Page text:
Arlo Guthrie's costume in the party scene is meant to be the King of Cups from a pack of tarot cards.

The real Alice Brock turned down the chance to play herself in the film. She wasn't a professional actress and felt that there was no reason to recreate for film what she had already done in real life.

User reviews

  • comment
    • Author: JOIN
    I had all but forgotten about the film of "Alice's Restaurant", which was inspired by (as opposed to based on) Arlo Guthrie's classic and comic song of the same name. Viewing it again on DVD made for a curious experience.

    Midway through the film, director Arthur Penn (fresh off of "Bonnie and Clyde", I believe) literally shoots the events on which the song is based, and they are if anything even more amusing on screen than on record. However, anyone expecting the film itself to reflect this tone overall is in for a surprise.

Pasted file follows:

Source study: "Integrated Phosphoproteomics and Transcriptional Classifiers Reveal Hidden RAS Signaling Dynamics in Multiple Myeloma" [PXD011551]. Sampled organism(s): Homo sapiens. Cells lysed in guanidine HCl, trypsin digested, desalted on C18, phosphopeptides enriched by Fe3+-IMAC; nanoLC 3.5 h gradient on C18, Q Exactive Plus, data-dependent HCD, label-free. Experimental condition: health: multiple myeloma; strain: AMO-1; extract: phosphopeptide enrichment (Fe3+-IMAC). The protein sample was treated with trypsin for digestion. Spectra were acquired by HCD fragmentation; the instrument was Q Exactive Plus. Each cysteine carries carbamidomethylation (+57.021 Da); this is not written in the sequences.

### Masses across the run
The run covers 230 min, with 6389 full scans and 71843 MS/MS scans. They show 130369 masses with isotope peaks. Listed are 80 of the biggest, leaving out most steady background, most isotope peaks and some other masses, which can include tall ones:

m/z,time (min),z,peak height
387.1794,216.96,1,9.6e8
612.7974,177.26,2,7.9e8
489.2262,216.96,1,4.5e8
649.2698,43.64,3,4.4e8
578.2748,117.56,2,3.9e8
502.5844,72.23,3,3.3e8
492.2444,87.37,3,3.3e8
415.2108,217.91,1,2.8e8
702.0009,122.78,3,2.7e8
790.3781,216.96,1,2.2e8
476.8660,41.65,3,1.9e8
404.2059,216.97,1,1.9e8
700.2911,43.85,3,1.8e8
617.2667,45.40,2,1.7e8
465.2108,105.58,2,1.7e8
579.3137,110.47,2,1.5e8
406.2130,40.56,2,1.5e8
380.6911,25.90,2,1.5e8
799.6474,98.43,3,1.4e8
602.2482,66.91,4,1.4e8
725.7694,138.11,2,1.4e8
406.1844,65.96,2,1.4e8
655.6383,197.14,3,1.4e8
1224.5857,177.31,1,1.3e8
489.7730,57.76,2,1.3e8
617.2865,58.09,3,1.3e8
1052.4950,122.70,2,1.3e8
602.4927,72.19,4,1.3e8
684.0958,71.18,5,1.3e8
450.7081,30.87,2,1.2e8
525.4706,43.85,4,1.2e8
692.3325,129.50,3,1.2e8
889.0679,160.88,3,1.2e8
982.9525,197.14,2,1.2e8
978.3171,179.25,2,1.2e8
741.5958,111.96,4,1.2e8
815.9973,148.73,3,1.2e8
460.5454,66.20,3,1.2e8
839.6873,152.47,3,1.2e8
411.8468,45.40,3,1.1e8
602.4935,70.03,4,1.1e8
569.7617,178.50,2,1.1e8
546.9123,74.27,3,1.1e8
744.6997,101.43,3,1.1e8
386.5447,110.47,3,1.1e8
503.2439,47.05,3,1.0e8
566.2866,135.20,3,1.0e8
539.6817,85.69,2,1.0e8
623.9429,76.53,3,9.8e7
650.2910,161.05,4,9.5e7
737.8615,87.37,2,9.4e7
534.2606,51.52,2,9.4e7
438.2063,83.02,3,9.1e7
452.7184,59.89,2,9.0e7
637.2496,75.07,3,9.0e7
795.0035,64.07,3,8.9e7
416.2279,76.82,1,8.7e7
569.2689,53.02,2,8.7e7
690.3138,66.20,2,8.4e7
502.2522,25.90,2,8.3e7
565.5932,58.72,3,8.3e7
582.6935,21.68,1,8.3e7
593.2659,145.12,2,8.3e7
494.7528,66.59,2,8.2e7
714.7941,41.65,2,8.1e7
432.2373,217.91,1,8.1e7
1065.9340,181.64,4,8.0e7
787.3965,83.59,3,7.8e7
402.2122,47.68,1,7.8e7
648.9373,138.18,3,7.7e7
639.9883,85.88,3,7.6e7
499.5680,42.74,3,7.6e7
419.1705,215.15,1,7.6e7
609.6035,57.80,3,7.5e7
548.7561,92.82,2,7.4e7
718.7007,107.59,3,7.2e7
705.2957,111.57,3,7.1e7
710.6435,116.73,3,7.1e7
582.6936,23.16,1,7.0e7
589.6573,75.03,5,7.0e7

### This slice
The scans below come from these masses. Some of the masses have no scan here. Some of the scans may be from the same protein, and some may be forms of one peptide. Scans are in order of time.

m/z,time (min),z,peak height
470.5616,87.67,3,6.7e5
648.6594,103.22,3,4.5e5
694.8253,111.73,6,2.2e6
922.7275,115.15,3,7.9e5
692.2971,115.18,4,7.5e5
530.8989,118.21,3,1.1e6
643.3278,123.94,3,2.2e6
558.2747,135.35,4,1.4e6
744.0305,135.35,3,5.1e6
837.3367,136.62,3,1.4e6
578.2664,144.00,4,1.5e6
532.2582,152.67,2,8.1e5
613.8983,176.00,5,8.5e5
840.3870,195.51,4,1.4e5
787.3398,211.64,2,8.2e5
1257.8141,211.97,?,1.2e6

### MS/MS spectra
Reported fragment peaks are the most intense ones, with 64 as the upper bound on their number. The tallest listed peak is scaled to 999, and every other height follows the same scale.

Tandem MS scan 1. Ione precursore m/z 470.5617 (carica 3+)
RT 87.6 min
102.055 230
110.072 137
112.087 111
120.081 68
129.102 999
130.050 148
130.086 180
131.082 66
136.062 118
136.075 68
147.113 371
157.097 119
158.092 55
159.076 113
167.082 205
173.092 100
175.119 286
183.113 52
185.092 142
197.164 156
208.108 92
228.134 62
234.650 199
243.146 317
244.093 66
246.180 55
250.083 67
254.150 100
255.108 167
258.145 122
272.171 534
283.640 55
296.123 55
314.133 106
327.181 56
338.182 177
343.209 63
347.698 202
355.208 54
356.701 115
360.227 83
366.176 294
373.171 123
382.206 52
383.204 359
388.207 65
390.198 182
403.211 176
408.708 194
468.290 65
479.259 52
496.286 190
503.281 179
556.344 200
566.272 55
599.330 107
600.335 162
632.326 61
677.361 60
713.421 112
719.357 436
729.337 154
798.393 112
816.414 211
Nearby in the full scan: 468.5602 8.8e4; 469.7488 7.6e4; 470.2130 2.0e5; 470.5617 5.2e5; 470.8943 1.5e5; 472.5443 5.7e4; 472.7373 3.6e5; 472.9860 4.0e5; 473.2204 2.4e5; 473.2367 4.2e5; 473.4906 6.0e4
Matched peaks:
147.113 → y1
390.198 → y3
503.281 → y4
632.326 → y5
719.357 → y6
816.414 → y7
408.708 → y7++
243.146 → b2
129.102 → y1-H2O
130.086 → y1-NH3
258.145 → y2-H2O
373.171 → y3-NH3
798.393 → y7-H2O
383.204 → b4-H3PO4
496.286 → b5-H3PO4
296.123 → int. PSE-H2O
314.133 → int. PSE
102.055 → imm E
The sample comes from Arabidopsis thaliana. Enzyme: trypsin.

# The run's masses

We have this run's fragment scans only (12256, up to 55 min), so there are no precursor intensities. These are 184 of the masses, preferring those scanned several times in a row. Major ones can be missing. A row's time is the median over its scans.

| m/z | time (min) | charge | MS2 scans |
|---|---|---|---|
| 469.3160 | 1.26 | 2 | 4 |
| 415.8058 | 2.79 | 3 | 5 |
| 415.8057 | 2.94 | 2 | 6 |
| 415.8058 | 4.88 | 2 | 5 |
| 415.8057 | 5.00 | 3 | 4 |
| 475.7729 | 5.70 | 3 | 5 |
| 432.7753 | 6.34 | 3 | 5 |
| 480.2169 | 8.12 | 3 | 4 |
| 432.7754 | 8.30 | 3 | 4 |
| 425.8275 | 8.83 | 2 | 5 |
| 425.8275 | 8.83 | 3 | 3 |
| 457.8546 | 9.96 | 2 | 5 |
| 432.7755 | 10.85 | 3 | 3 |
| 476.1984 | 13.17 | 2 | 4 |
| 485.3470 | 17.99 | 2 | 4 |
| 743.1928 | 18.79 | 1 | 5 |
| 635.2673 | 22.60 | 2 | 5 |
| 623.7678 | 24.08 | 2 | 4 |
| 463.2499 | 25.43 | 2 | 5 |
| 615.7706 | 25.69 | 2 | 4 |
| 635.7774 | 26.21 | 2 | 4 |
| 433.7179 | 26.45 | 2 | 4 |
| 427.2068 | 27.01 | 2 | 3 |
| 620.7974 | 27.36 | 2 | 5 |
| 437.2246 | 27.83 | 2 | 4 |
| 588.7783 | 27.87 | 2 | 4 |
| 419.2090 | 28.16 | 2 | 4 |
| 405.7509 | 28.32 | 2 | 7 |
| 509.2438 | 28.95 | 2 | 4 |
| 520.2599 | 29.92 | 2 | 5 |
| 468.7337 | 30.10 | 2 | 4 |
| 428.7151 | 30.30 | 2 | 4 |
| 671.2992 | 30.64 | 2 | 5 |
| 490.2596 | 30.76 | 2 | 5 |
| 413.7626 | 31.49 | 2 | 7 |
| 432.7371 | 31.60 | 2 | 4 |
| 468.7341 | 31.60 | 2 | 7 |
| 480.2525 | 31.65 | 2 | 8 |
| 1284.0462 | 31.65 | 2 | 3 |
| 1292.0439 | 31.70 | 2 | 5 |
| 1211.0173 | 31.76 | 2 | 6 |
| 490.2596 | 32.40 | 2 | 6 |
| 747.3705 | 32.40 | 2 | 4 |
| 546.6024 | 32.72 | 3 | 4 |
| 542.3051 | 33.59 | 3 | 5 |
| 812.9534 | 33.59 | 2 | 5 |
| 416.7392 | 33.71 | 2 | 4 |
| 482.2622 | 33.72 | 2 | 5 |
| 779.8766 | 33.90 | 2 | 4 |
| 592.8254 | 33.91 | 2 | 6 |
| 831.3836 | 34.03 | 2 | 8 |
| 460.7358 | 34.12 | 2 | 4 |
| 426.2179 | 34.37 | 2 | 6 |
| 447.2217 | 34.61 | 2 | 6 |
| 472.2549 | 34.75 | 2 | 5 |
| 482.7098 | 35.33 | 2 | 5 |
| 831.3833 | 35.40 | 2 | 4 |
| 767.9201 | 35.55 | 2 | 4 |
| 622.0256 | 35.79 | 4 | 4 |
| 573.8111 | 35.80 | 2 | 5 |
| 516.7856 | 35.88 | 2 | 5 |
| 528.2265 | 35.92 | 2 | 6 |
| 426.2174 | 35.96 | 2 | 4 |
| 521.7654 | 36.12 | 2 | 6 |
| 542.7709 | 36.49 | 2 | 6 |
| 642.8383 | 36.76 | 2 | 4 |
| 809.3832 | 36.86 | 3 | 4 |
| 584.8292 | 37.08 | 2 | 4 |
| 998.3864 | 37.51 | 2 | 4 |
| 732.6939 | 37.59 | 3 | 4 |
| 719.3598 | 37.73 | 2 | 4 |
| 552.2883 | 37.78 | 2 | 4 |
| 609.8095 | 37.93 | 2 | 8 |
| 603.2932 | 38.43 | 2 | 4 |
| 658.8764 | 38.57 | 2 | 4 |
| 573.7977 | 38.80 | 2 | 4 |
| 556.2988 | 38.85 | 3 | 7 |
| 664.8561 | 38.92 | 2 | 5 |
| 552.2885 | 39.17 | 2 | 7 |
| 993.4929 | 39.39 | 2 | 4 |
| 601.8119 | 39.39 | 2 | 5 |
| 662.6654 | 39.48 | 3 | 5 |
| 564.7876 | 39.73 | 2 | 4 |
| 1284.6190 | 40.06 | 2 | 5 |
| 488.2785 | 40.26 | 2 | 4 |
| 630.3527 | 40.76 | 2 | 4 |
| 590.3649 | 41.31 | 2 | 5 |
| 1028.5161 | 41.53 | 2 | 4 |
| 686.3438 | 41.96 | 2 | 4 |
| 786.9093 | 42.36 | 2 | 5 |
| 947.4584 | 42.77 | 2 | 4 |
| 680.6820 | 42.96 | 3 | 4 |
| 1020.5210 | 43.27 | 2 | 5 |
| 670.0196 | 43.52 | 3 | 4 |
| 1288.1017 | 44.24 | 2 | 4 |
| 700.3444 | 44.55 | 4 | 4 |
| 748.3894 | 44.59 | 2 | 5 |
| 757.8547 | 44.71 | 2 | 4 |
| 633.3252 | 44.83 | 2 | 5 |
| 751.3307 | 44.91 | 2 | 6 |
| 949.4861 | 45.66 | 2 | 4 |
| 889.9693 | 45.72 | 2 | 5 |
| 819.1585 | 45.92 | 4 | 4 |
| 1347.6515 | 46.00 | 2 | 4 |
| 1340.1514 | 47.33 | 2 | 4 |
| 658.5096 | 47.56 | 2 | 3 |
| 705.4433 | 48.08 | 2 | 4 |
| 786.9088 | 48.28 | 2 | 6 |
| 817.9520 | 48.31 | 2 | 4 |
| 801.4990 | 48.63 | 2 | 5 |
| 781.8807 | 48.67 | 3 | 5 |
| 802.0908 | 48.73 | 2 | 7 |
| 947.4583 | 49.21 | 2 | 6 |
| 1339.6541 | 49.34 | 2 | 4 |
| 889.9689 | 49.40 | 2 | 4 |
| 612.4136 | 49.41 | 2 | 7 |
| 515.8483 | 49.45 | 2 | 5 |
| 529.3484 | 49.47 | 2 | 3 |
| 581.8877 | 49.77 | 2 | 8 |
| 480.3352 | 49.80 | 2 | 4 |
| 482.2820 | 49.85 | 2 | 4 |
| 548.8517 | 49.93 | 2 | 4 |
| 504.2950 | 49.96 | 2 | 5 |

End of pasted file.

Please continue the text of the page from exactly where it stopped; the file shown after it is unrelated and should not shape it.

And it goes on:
By the time Arlo (playing himself) has his litter-inspired run-in with the draft board (which is, again, hilarious) we have come to know him as one of a commune-like group of people in Stockbridge which is more or less centered around Alice and Ray. The two live unconventionally with their friends in an unused Church. Alice seeks to add some stability to her life by opening a restaurant, which she does successfully with the help of friend Arlo's jingle. She and Arlo are the only members of their group who look beyond the aimless lifestyle of the members of their commune, who are content to meander through life riding motorcycles and getting stoned. We see Alice affected by the drug-inspired struggle and death of addict Shelley and Arlo affected by the long illness and eventual death of his father, Woody Guthrie. Perhaps their emotional connections to their lost loved ones are what clue them in to the shallowness of the lives around them. But if Arlo has his music to move on to, Alice is fairly glued to her life with the stoned-out Ray, their friends and her restaurant. It is with great sadness indeed that she watches Arlo ride off to resume his life on the road.